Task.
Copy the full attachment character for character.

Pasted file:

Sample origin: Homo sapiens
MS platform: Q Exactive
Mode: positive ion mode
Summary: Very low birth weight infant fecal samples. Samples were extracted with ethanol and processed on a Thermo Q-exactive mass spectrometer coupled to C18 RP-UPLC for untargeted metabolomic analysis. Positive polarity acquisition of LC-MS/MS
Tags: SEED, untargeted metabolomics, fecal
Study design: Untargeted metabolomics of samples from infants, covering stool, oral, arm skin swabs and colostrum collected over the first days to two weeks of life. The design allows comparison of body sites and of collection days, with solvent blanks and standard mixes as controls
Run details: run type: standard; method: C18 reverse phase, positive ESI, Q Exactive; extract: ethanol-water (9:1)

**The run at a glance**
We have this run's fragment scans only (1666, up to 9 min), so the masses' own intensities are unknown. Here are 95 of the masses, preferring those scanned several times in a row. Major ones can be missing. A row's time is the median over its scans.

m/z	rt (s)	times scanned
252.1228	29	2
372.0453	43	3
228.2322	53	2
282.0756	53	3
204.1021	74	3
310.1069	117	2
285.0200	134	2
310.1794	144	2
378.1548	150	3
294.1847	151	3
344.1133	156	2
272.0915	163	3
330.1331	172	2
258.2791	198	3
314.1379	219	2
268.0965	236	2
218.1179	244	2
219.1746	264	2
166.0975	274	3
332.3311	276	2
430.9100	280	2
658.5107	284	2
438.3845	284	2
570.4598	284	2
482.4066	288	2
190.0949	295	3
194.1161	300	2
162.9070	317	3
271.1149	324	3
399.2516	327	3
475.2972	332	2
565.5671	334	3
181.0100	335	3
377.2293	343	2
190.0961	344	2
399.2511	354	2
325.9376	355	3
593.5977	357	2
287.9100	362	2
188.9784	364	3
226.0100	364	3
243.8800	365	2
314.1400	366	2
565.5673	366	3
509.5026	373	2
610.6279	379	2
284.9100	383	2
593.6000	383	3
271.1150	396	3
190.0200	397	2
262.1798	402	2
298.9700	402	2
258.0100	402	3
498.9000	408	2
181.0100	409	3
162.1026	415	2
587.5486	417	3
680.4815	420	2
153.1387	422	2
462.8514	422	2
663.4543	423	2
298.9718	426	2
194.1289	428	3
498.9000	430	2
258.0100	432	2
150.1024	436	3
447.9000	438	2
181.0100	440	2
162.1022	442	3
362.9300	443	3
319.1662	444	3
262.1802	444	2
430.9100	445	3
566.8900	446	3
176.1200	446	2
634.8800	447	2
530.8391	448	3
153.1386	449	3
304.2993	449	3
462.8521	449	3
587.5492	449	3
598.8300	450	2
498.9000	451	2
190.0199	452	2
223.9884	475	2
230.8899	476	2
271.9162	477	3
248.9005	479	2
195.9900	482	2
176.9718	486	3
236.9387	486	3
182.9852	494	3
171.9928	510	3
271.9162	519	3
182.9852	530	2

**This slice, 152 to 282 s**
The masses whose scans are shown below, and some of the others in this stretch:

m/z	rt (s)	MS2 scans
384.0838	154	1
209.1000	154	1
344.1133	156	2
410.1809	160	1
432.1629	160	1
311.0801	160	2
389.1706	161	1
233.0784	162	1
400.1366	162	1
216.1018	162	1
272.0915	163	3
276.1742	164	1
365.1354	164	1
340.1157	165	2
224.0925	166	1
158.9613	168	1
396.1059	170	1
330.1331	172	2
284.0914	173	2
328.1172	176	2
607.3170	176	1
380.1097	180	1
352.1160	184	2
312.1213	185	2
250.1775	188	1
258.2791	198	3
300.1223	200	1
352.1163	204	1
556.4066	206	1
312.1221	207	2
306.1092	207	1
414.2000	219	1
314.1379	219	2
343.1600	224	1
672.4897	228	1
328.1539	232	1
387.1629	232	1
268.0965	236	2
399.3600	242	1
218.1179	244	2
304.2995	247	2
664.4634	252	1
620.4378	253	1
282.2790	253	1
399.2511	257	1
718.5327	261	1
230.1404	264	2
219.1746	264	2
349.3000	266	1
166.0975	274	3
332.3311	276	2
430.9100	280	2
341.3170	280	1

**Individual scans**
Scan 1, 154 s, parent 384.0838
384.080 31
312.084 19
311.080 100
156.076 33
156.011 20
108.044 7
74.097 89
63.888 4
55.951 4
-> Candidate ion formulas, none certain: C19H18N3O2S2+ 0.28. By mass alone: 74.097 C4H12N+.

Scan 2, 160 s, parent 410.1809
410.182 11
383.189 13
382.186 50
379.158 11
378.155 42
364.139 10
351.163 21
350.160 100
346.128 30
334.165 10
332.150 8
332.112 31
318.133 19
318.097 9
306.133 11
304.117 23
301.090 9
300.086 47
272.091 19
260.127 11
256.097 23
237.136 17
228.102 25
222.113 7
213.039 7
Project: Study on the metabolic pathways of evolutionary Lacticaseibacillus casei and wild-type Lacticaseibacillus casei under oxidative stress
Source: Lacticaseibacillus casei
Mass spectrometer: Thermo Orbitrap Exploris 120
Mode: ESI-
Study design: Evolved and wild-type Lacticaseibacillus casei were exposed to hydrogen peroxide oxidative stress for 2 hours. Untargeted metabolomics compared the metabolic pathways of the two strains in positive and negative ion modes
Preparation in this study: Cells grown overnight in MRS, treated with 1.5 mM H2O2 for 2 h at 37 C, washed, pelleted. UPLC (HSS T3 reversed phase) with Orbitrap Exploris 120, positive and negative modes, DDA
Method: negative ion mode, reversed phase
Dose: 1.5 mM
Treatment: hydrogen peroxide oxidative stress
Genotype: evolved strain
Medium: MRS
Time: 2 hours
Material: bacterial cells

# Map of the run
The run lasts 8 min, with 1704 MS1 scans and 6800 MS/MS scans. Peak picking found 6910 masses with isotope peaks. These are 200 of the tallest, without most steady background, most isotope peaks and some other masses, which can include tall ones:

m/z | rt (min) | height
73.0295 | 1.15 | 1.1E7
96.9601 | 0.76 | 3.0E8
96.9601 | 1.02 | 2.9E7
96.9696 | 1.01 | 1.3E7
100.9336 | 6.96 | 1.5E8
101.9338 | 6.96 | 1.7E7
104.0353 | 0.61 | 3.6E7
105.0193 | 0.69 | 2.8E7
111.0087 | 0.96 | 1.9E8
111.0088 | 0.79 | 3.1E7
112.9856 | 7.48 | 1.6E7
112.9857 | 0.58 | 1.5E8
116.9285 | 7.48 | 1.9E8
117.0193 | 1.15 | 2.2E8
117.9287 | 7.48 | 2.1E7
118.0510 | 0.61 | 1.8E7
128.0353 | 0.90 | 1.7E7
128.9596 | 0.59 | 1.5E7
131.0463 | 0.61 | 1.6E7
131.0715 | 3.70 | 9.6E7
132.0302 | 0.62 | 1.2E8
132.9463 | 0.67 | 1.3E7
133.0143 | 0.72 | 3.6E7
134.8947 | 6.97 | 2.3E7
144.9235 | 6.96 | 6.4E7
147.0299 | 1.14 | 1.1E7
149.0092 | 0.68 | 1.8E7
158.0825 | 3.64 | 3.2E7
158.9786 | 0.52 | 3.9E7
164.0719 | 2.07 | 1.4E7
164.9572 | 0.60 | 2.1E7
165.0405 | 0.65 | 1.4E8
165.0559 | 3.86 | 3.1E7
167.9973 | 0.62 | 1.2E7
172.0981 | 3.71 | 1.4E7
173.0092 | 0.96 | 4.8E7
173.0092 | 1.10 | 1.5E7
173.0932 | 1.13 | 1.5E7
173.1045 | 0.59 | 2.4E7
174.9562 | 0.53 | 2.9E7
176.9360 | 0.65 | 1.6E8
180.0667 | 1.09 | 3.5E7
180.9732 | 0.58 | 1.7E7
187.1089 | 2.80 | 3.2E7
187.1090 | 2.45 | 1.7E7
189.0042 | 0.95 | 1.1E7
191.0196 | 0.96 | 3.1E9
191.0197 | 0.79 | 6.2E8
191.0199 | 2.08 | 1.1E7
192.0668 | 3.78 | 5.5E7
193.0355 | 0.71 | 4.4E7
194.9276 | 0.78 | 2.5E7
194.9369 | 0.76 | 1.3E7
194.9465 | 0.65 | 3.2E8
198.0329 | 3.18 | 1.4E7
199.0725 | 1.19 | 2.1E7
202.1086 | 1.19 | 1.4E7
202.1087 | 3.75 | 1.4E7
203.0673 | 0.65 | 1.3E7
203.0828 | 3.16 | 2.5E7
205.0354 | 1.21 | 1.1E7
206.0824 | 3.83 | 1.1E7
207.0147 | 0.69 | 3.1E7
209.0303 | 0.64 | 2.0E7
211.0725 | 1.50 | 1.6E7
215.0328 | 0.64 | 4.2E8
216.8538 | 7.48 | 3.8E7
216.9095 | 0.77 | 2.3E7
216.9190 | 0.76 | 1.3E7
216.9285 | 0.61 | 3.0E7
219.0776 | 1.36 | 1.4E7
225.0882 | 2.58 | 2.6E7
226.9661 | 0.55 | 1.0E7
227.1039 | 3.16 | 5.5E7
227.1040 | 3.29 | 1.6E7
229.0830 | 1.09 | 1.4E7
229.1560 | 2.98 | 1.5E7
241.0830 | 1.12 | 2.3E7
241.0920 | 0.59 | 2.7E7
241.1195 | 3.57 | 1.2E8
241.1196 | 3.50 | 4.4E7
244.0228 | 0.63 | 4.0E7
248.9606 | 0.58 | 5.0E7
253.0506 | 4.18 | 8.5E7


Sample origin: Homo sapiens
MS platform: Q Exactive
Mode: positive ion mode
Summary: Very low birth weight infant fecal samples. Samples were extracted with ethanol and processed on a Thermo Q-exactive mass spectrometer coupled to C18 RP-UPLC for untargeted metabolomic analysis. Positive polarity acquisition of LC-MS/MS
Tags: SEED, untargeted metabolomics, fecal
Study design: Untargeted metabolomics of samples from infants, covering stool, oral, arm skin swabs and colostrum collected over the first days to two weeks of life. The design allows comparison of body sites and of collection days, with solvent blanks and standard mixes as controls
Run details: run type: standard; method: C18 reverse phase, positive ESI, Q Exactive; extract: ethanol-water (9:1)

**The run at a glance**
We have this run's fragment scans only (1666, up to 9 min), so the masses' own intensities are unknown. Here are 95 of the masses, preferring those scanned several times in a row. Major ones can be missing. A row's time is the median over its scans.

m/z	rt (s)	times scanned
252.1228	29	2
372.0453	43	3
228.2322	53	2
282.0756	53	3
204.1021	74	3
310.1069	117	2
285.0200	134	2
310.1794	144	2
378.1548	150	3
294.1847	151	3
344.1133	156	2
272.0915	163	3
330.1331	172	2
258.2791	198	3
314.1379	219	2
268.0965	236	2
218.1179	244	2
219.1746	264	2
166.0975	274	3
332.3311	276	2
430.9100	280	2
658.5107	284	2
438.3845	284	2
570.4598	284	2
482.4066	288	2
190.0949	295	3
194.1161	300	2
162.9070	317	3
271.1149	324	3
399.2516	327	3
475.2972	332	2
565.5671	334	3
181.0100	335	3
377.2293	343	2
190.0961	344	2
399.2511	354	2
325.9376	355	3
593.5977	357	2
287.9100	362	2
188.9784	364	3
226.0100	364	3
243.8800	365	2
314.1400	366	2
565.5673	366	3
509.5026	373	2
610.6279	379	2
284.9100	383	2
593.6000	383	3
271.1150	396	3
190.0200	397	2
262.1798	402	2
298.9700	402	2
258.0100	402	3
498.9000	408	2
181.0100	409	3
162.1026	415	2
587.5486	417	3
680.4815	420	2
153.1387	422	2
462.8514	422	2
663.4543	423	2
298.9718	426	2
194.1289	428	3
498.9000	430	2
258.0100	432	2
150.1024	436	3
447.9000	438	2
181.0100	440	2
162.1022	442	3
362.9300	443	3
319.1662	444	3
262.1802	444	2
430.9100	445	3
566.8900	446	3
176.1200	446	2
634.8800	447	2
530.8391	448	3
153.1386	449	3
304.2993	449	3
462.8521	449	3
587.5492	449	3
598.8300	450	2
498.9000	451	2
190.0199	452	2
223.9884	475	2
230.8899	476	2
271.9162	477	3
248.9005	479	2
195.9900	482	2
176.9718	486	3
236.9387	486	3
182.9852	494	3
171.9928	510	3
271.9162	519	3
182.9852	530	2

**This slice, 152 to 282 s**
The masses whose scans are shown below, and some of the others in this stretch:

m/z	rt (s)	MS2 scans
384.0838	154	1
209.1000	154	1
344.1133	156	2
410.1809	160	1
432.1629	160	1
311.0801	160	2
389.1706	161	1
233.0784	162	1
400.1366	162	1
216.1018	162	1
272.0915	163	3
276.1742	164	1
365.1354	164	1
340.1157	165	2
224.0925	166	1
158.9613	168	1
396.1059	170	1
330.1331	172	2
284.0914	173	2
328.1172	176	2
607.3170	176	1
380.1097	180	1
352.1160	184	2
312.1213	185	2
250.1775	188	1
258.2791	198	3
300.1223	200	1
352.1163	204	1
556.4066	206	1
312.1221	207	2
306.1092	207	1
414.2000	219	1
314.1379	219	2
343.1600	224	1
672.4897	228	1
328.1539	232	1
387.1629	232	1
268.0965	236	2
399.3600	242	1
218.1179	244	2
304.2995	247	2
664.4634	252	1
620.4378	253	1
282.2790	253	1
399.2511	257	1
718.5327	261	1
230.1404	264	2
219.1746	264	2
349.3000	266	1
166.0975	274	3
332.3311	276	2
430.9100	280	2
341.3170	280	1

**Individual scans**
Scan 1, 154 s, parent 384.0838
384.080 31
312.084 19
311.080 100
156.076 33
156.011 20
108.044 7
74.097 89
63.888 4
55.951 4
-> Candidate ion formulas, none certain: C19H18N3O2S2+ 0.28. By mass alone: 74.097 C4H12N+.

Scan 2, 160 s, parent 410.1809
410.182 11
383.189 13
382.186 50
379.158 11
378.155 42
364.139 10
351.163 21
350.160 100
346.128 30
334.165 10
332.150 8
332.112 31
318.133 19
318.097 9
306.133 11
304.117 23
301.090 9
300.086 47
272.091 19
260.127 11
256.097 23
237.136 17
228.102 25
222.113 7
213.039 7
Project: Study on the metabolic pathways of evolutionary Lacticaseibacillus casei and wild-type Lacticaseibacillus casei under oxidative stress
Source: Lacticaseibacillus casei
Mass spectrometer: Thermo Orbitrap Exploris 120
Mode: ESI-
Study design: Evolved and wild-type Lacticaseibacillus casei were exposed to hydrogen peroxide oxidative stress for 2 hours. Untargeted metabolomics compared the metabolic pathways of the two strains in positive and negative ion modes
Preparation in this study: Cells grown overnight in MRS, treated with 1.5 mM H2O2 for 2 h at 37 C, washed, pelleted. UPLC (HSS T3 reversed phase) with Orbitrap Exploris 120, positive and negative modes, DDA
Method: negative ion mode, reversed phase
Dose: 1.5 mM
Treatment: hydrogen peroxide oxidative stress
Genotype: evolved strain
Medium: MRS
Time: 2 hours
Material: bacterial cells

# Map of the run
The run lasts 8 min, with 1704 MS1 scans and 6800 MS/MS scans. Peak picking found 6910 masses with isotope peaks. These are 200 of the tallest, without most steady background, most isotope peaks and some other masses, which can include tall ones:

m/z | rt (min) | height
73.0295 | 1.15 | 1.1E7
96.9601 | 0.76 | 3.0E8
96.9601 | 1.02 | 2.9E7
96.9696 | 1.01 | 1.3E7
100.9336 | 6.96 | 1.5E8
101.9338 | 6.96 | 1.7E7
104.0353 | 0.61 | 3.6E7
105.0193 | 0.69 | 2.8E7
111.0087 | 0.96 | 1.9E8
111.0088 | 0.79 | 3.1E7
112.9856 | 7.48 | 1.6E7
112.9857 | 0.58 | 1.5E8
116.9285 | 7.48 | 1.9E8
117.0193 | 1.15 | 2.2E8
117.9287 | 7.48 | 2.1E7
118.0510 | 0.61 | 1.8E7
128.0353 | 0.90 | 1.7E7
128.9596 | 0.59 | 1.5E7
131.0463 | 0.61 | 1.6E7
131.0715 | 3.70 | 9.6E7
132.0302 | 0.62 | 1.2E8
132.9463 | 0.67 | 1.3E7
133.0143 | 0.72 | 3.6E7
134.8947 | 6.97 | 2.3E7
144.9235 | 6.96 | 6.4E7
147.0299 | 1.14 | 1.1E7
149.0092 | 0.68 | 1.8E7
158.0825 | 3.64 | 3.2E7
158.9786 | 0.52 | 3.9E7
164.0719 | 2.07 | 1.4E7
164.9572 | 0.60 | 2.1E7
165.0405 | 0.65 | 1.4E8
165.0559 | 3.86 | 3.1E7
167.9973 | 0.62 | 1.2E7
172.0981 | 3.71 | 1.4E7
173.0092 | 0.96 | 4.8E7
173.0092 | 1.10 | 1.5E7
173.0932 | 1.13 | 1.5E7
173.1045 | 0.59 | 2.4E7
174.9562 | 0.53 | 2.9E7
176.9360 | 0.65 | 1.6E8
180.0667 | 1.09 | 3.5E7
180.9732 | 0.58 | 1.7E7
187.1089 | 2.80 | 3.2E7
187.1090 | 2.45 | 1.7E7
189.0042 | 0.95 | 1.1E7
191.0196 | 0.96 | 3.1E9
191.0197 | 0.79 | 6.2E8
191.0199 | 2.08 | 1.1E7
192.0668 | 3.78 | 5.5E7
193.0355 | 0.71 | 4.4E7
194.9276 | 0.78 | 2.5E7
194.9369 | 0.76 | 1.3E7
194.9465 | 0.65 | 3.2E8
198.0329 | 3.18 | 1.4E7
199.0725 | 1.19 | 2.1E7
202.1086 | 1.19 | 1.4E7
202.1087 | 3.75 | 1.4E7
203.0673 | 0.65 | 1.3E7
203.0828 | 3.16 | 2.5E7
205.0354 | 1.21 | 1.1E7
206.0824 | 3.83 | 1.1E7
207.0147 | 0.69 | 3.1E7
209.0303 | 0.64 | 2.0E7
211.0725 | 1.50 | 1.6E7
215.0328 | 0.64 | 4.2E8
216.8538 | 7.48 | 3.8E7
216.9095 | 0.77 | 2.3E7
216.9190 | 0.76 | 1.3E7
216.9285 | 0.61 | 3.0E7
219.0776 | 1.36 | 1.4E7
225.0882 | 2.58 | 2.6E7
226.9661 | 0.55 | 1.0E7
227.1039 | 3.16 | 5.5E7
227.1040 | 3.29 | 1.6E7
229.0830 | 1.09 | 1.4E7
229.1560 | 2.98 | 1.5E7
241.0830 | 1.12 | 2.3E7
241.0920 | 0.59 | 2.7E7
241.1195 | 3.57 | 1.2E8
241.1196 | 3.50 | 4.4E7
244.0228 | 0.63 | 4.0E7
248.9606 | 0.58 | 5.0E7
253.0506 | 4.18 | 8.5E7